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Islanders' new co-owner focused on lifting Cup

Jon Ledecky driven to build winning product on, off ice

by Brian Compton @BComptonNHL / Deputy Managing Editor

NEW YORK -- The passion was oozing from Jon Ledecky during his first meeting with reporters since becoming a co-majority owner of the New York Islanders on July 1.

Ledecky, 58, met with members of the New York media Wednesday to discuss his intentions for a franchise coming off its first series win in the Stanley Cup Playoffs in 23 years. Along with his best friend for four decades (co-owner Scott Malkin, who did not attend), Ledecky is driven to make the Islanders a team every player will want to be a part of.

"We should be the world-class destination for free agents," Ledecky said. "You think about a [salary-cap] world, everybody can spend to the cap, and we certainly have no constraints on our GM and our staff to spend. We want to create and continue to progress towards John Tavares lifting that Stanley Cup, so we should be world-class in everything we do."

In a unique situation, Ledecky and Malkin bought into the Islanders as minority owners two years ago, with Charles Wang remaining as majority owner. The power shifted to Ledecky and Malkin on July 1, and Wang will stay on as a minority owner. 

Ledecky will be at Barclays Center on Thursday to meet with Islanders season-ticket holders. Now that the power has shifted, he knows he will peppered with questions from fans on a daily basis after spending the past two seasons picking their brains, somewhat incognito. 

"I want to be out there and I want to hear what the fans have to say," Ledecky said. "Being invisible for two years, your picture's not in the newspaper or online. I've talked to hundreds of fans anonymously and not posing as the owner, just posing as a fan. Sometimes wearing a coat and tie, so a couple of times they thought that I was the usher and asked where the seats were."

On the same day Ledecky and Malkin became majority owners, they publically put their faith in Islanders general manager Garth Snow, who has held the position for 10 years. With Tavares leading the way, New York finally won a playoff series, defeating the Florida Panthers in six games in the Eastern Conference First Round. Ledecky said he admires how Snow has built the Islanders through the NHL Draft, led by Tavares, the No. 1 pick in 2009.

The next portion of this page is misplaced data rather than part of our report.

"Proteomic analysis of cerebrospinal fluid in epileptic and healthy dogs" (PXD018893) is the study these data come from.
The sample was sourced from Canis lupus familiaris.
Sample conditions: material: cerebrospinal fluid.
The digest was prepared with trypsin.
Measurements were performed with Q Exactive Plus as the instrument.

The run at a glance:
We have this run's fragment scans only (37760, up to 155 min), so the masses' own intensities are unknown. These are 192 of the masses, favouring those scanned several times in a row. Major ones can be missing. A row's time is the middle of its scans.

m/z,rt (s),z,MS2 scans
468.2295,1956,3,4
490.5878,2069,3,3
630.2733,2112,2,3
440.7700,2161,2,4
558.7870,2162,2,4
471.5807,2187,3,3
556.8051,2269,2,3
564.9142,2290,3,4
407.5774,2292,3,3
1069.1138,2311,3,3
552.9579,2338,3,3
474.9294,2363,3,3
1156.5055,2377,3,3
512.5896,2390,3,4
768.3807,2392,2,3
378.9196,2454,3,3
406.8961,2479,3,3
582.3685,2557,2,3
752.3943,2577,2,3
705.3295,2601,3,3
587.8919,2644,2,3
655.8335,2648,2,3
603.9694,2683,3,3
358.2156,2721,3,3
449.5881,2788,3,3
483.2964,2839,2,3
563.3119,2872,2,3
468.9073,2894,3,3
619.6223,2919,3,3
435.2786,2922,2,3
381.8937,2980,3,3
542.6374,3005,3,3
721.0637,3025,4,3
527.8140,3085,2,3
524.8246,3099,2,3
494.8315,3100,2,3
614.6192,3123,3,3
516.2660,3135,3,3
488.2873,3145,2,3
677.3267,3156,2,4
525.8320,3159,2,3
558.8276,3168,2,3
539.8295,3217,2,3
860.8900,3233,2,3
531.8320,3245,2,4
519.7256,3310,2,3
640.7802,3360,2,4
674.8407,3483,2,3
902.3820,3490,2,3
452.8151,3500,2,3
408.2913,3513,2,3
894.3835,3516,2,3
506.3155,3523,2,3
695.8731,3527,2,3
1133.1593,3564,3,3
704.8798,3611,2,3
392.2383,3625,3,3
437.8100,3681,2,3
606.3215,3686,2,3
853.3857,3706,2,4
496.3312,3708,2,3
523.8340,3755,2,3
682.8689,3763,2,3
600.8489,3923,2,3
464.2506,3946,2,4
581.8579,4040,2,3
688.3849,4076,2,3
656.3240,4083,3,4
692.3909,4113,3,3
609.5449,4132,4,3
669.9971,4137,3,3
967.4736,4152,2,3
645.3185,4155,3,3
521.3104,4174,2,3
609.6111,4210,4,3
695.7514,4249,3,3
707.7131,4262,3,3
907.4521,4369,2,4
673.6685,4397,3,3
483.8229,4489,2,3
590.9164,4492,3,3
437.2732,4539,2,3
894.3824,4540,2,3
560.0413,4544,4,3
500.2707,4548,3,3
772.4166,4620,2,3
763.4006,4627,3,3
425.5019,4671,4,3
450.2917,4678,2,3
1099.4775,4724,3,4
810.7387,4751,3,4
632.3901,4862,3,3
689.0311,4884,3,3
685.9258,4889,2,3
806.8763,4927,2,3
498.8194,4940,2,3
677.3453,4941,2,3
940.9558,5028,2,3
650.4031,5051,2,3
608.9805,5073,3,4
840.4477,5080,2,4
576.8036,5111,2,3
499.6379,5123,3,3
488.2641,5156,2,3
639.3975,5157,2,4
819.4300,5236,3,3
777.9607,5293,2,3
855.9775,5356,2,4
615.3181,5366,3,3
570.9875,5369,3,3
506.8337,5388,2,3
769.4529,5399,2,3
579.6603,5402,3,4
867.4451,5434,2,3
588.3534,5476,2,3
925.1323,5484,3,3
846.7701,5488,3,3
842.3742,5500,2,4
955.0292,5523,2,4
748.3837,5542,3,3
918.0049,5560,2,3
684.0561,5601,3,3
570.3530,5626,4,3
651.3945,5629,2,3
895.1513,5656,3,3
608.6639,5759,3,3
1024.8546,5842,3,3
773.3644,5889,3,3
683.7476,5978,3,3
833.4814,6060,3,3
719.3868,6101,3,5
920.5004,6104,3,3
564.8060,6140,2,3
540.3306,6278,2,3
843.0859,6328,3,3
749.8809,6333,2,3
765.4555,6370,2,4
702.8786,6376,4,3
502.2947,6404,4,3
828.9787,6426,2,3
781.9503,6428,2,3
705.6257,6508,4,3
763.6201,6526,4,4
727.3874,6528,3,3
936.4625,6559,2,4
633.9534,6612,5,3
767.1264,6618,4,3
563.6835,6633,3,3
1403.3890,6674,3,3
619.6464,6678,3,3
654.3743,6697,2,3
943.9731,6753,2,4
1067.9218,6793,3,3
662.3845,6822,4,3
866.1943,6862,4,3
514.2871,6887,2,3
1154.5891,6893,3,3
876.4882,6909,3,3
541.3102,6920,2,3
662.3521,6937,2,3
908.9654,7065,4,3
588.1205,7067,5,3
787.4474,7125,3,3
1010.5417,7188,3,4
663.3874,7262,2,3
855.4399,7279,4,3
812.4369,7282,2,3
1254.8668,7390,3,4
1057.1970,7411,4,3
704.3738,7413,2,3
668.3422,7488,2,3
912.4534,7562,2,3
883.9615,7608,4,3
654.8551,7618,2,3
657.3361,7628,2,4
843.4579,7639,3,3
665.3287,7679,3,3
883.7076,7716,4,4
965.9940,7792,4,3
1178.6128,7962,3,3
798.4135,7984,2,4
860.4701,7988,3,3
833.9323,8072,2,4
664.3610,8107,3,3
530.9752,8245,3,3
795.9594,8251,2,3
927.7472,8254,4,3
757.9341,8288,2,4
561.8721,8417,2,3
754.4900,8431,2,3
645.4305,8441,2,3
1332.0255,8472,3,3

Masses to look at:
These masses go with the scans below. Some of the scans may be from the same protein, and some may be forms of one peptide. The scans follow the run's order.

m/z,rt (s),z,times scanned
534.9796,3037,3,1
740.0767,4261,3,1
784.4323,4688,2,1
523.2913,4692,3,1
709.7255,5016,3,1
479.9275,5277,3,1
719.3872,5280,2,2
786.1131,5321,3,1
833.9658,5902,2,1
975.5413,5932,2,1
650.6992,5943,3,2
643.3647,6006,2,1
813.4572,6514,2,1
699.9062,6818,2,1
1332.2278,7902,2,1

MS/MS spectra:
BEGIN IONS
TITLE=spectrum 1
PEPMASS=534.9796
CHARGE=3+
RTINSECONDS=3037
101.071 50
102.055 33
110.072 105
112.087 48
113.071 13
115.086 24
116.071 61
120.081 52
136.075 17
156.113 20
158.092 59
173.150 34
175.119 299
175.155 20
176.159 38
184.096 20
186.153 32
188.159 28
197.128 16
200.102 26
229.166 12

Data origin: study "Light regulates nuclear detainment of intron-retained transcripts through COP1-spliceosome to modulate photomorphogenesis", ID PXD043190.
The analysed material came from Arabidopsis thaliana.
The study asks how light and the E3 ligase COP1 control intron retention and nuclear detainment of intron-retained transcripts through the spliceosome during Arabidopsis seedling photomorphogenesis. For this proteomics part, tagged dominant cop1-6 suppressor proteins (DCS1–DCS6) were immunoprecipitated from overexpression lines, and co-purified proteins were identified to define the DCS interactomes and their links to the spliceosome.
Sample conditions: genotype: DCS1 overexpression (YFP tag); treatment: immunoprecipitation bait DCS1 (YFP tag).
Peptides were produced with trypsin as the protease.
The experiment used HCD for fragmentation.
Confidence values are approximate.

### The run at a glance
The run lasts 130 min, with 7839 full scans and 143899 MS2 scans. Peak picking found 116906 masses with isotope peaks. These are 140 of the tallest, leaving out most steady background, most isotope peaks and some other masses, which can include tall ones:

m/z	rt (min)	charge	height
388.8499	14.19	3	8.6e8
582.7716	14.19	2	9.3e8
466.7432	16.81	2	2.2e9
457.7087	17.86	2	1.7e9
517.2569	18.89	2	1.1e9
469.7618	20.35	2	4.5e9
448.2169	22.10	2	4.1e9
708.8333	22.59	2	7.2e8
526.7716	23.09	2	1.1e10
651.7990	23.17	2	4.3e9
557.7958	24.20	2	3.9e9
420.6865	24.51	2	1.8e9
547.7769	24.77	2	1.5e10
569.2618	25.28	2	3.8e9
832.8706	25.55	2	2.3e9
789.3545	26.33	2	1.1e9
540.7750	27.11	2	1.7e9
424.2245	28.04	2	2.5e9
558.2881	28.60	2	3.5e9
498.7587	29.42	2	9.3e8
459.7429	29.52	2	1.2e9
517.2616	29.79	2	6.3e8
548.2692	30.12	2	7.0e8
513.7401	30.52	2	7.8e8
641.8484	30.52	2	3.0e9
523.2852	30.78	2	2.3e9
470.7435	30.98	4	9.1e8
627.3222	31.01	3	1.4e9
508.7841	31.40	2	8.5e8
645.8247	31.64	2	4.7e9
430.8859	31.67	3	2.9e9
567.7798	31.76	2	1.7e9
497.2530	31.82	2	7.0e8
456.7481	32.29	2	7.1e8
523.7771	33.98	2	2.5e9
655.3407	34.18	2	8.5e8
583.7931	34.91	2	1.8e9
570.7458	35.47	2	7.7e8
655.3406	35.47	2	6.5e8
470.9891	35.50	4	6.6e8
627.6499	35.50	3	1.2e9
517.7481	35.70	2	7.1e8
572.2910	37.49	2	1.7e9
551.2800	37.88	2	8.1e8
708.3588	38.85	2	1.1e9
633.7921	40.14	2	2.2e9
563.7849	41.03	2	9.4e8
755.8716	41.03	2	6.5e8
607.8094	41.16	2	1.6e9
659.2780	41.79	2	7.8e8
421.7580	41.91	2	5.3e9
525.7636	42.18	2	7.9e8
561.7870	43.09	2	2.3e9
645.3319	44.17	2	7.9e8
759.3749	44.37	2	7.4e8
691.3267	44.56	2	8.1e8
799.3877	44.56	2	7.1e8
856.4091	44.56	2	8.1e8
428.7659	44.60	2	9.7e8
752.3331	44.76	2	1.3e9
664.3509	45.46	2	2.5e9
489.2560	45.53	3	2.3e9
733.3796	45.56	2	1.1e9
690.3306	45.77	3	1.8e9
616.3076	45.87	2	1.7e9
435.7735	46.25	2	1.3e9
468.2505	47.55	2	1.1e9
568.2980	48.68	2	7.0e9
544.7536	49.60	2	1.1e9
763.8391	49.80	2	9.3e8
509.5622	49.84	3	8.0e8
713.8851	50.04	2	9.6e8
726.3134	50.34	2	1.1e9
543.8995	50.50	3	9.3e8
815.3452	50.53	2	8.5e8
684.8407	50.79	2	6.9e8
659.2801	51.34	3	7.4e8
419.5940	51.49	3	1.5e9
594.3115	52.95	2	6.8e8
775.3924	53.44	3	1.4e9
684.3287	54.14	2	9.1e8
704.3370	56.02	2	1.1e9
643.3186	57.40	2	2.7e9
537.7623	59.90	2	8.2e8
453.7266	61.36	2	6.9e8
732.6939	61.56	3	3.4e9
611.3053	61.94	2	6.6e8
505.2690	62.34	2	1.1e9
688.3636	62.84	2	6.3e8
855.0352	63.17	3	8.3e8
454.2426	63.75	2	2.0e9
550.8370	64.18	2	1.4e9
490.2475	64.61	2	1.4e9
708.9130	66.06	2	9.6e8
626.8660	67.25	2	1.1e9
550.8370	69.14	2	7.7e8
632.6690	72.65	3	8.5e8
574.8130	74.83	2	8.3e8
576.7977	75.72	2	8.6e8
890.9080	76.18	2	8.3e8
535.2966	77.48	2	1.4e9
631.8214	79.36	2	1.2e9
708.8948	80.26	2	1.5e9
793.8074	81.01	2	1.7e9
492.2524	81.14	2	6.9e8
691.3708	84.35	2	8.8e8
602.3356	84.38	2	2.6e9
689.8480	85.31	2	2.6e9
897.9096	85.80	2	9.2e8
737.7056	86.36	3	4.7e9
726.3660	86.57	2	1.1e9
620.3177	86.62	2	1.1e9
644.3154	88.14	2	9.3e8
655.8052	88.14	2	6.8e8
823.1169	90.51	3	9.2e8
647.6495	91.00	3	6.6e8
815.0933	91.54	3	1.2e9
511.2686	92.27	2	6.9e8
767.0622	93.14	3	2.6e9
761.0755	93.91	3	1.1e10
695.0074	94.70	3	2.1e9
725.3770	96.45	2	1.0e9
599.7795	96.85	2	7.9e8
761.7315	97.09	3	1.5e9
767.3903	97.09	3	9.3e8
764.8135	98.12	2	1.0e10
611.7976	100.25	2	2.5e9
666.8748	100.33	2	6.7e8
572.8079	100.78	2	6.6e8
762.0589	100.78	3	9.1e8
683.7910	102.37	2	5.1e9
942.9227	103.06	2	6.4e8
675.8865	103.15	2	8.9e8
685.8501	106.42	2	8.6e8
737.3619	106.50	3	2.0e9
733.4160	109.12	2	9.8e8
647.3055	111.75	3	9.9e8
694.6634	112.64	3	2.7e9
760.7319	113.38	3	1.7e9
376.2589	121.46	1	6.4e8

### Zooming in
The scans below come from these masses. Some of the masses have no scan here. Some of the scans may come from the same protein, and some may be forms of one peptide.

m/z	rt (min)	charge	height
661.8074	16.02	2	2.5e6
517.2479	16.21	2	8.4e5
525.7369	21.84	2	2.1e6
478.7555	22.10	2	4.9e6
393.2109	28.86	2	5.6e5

"I think Garth has put together an organization over time, first with some constraints and now with the ability to spend that has over the last two years has been eighth in the League in terms of total points," Ledecky said. "He has put together a group that continues to mix and match the players you need to win a Stanley Cup. I think what you saw in Pittsburgh this year is instructive, right? Who scored some of the winning goals? Rookies. Who was the goaltender? A rookie. You look at our farm system, I think developing players has been excellent and I think they're doing a great job. 

"To get in the middle of that, to start expressing opinions about this player or that player, it's a recipe for disaster. You have to support the organization. What's the standard? We won the first round, we went to the second round (losing to the Tampa Bay Lightning in five games). The standard this year has to be we've got to win the second round and go to the third round. Eventually, you've got to hoist the Stanley Cup, because that's what the fans demand. They demand that excellence on the ice and off the ice." 

The Islanders spent their first 43 years in the NHL at Nassau Coliseum in Uniondale, N.Y., before moving to Barclays Center last season. Some fans have been hopeful that they will move back, but Ledecky said it has turned the page. He sympathizes with those who are disappointed with the move but is driven to find more ways to help them get to Brooklyn.

"Barclays Center is our home," Ledecky said. "There's all sorts of things out there about playing games [at the Coliseum]. The NHL has pretty a strict rule that they set the schedule, not us. We have to make Barclays the new home of the Islanders and make it the best experience. That does mean making sure the fans don't have an excuse not to come. So if the excuse is the Long Island Rail Road is not providing optimal service, I've got to fix that. If the suggestion is run buses from the parking lot of the old Nassau Coliseum, I've got to look into that.

"What I love is the fans come to me with all these ideas and I try to run them down. But we are meeting consistently with Barclays and Long Island Rail Road. They ran extra trains for the playoffs. I said to the head of Long Island Rail Road, 'How come you can't do that during the regular season?' They said, 'Maybe we can.' Brick at a time, try to build things to transition the fans and transition the notion that Nassau is wonderful in history, but we're building new history in Brooklyn and making sure that fans in Manhattan, Queens, the Bronx, Staten Island, the metropolitan area, they know that they can come and they're going to have a welcoming, safe, enjoyable family experience."

Ledecky hopes last season was the start of something memorable in Brooklyn.

"John Tavares scoring that overtime goal [in Game 6 against Florida], I mean, you could have blown the roof off the top of that place," he said. "Winning fixes a lot of things, but you still in a world where there's a sports dollar that's being competed for, you have to supply your stockholders, who are the fans, you've got to supply them with a world-class experience."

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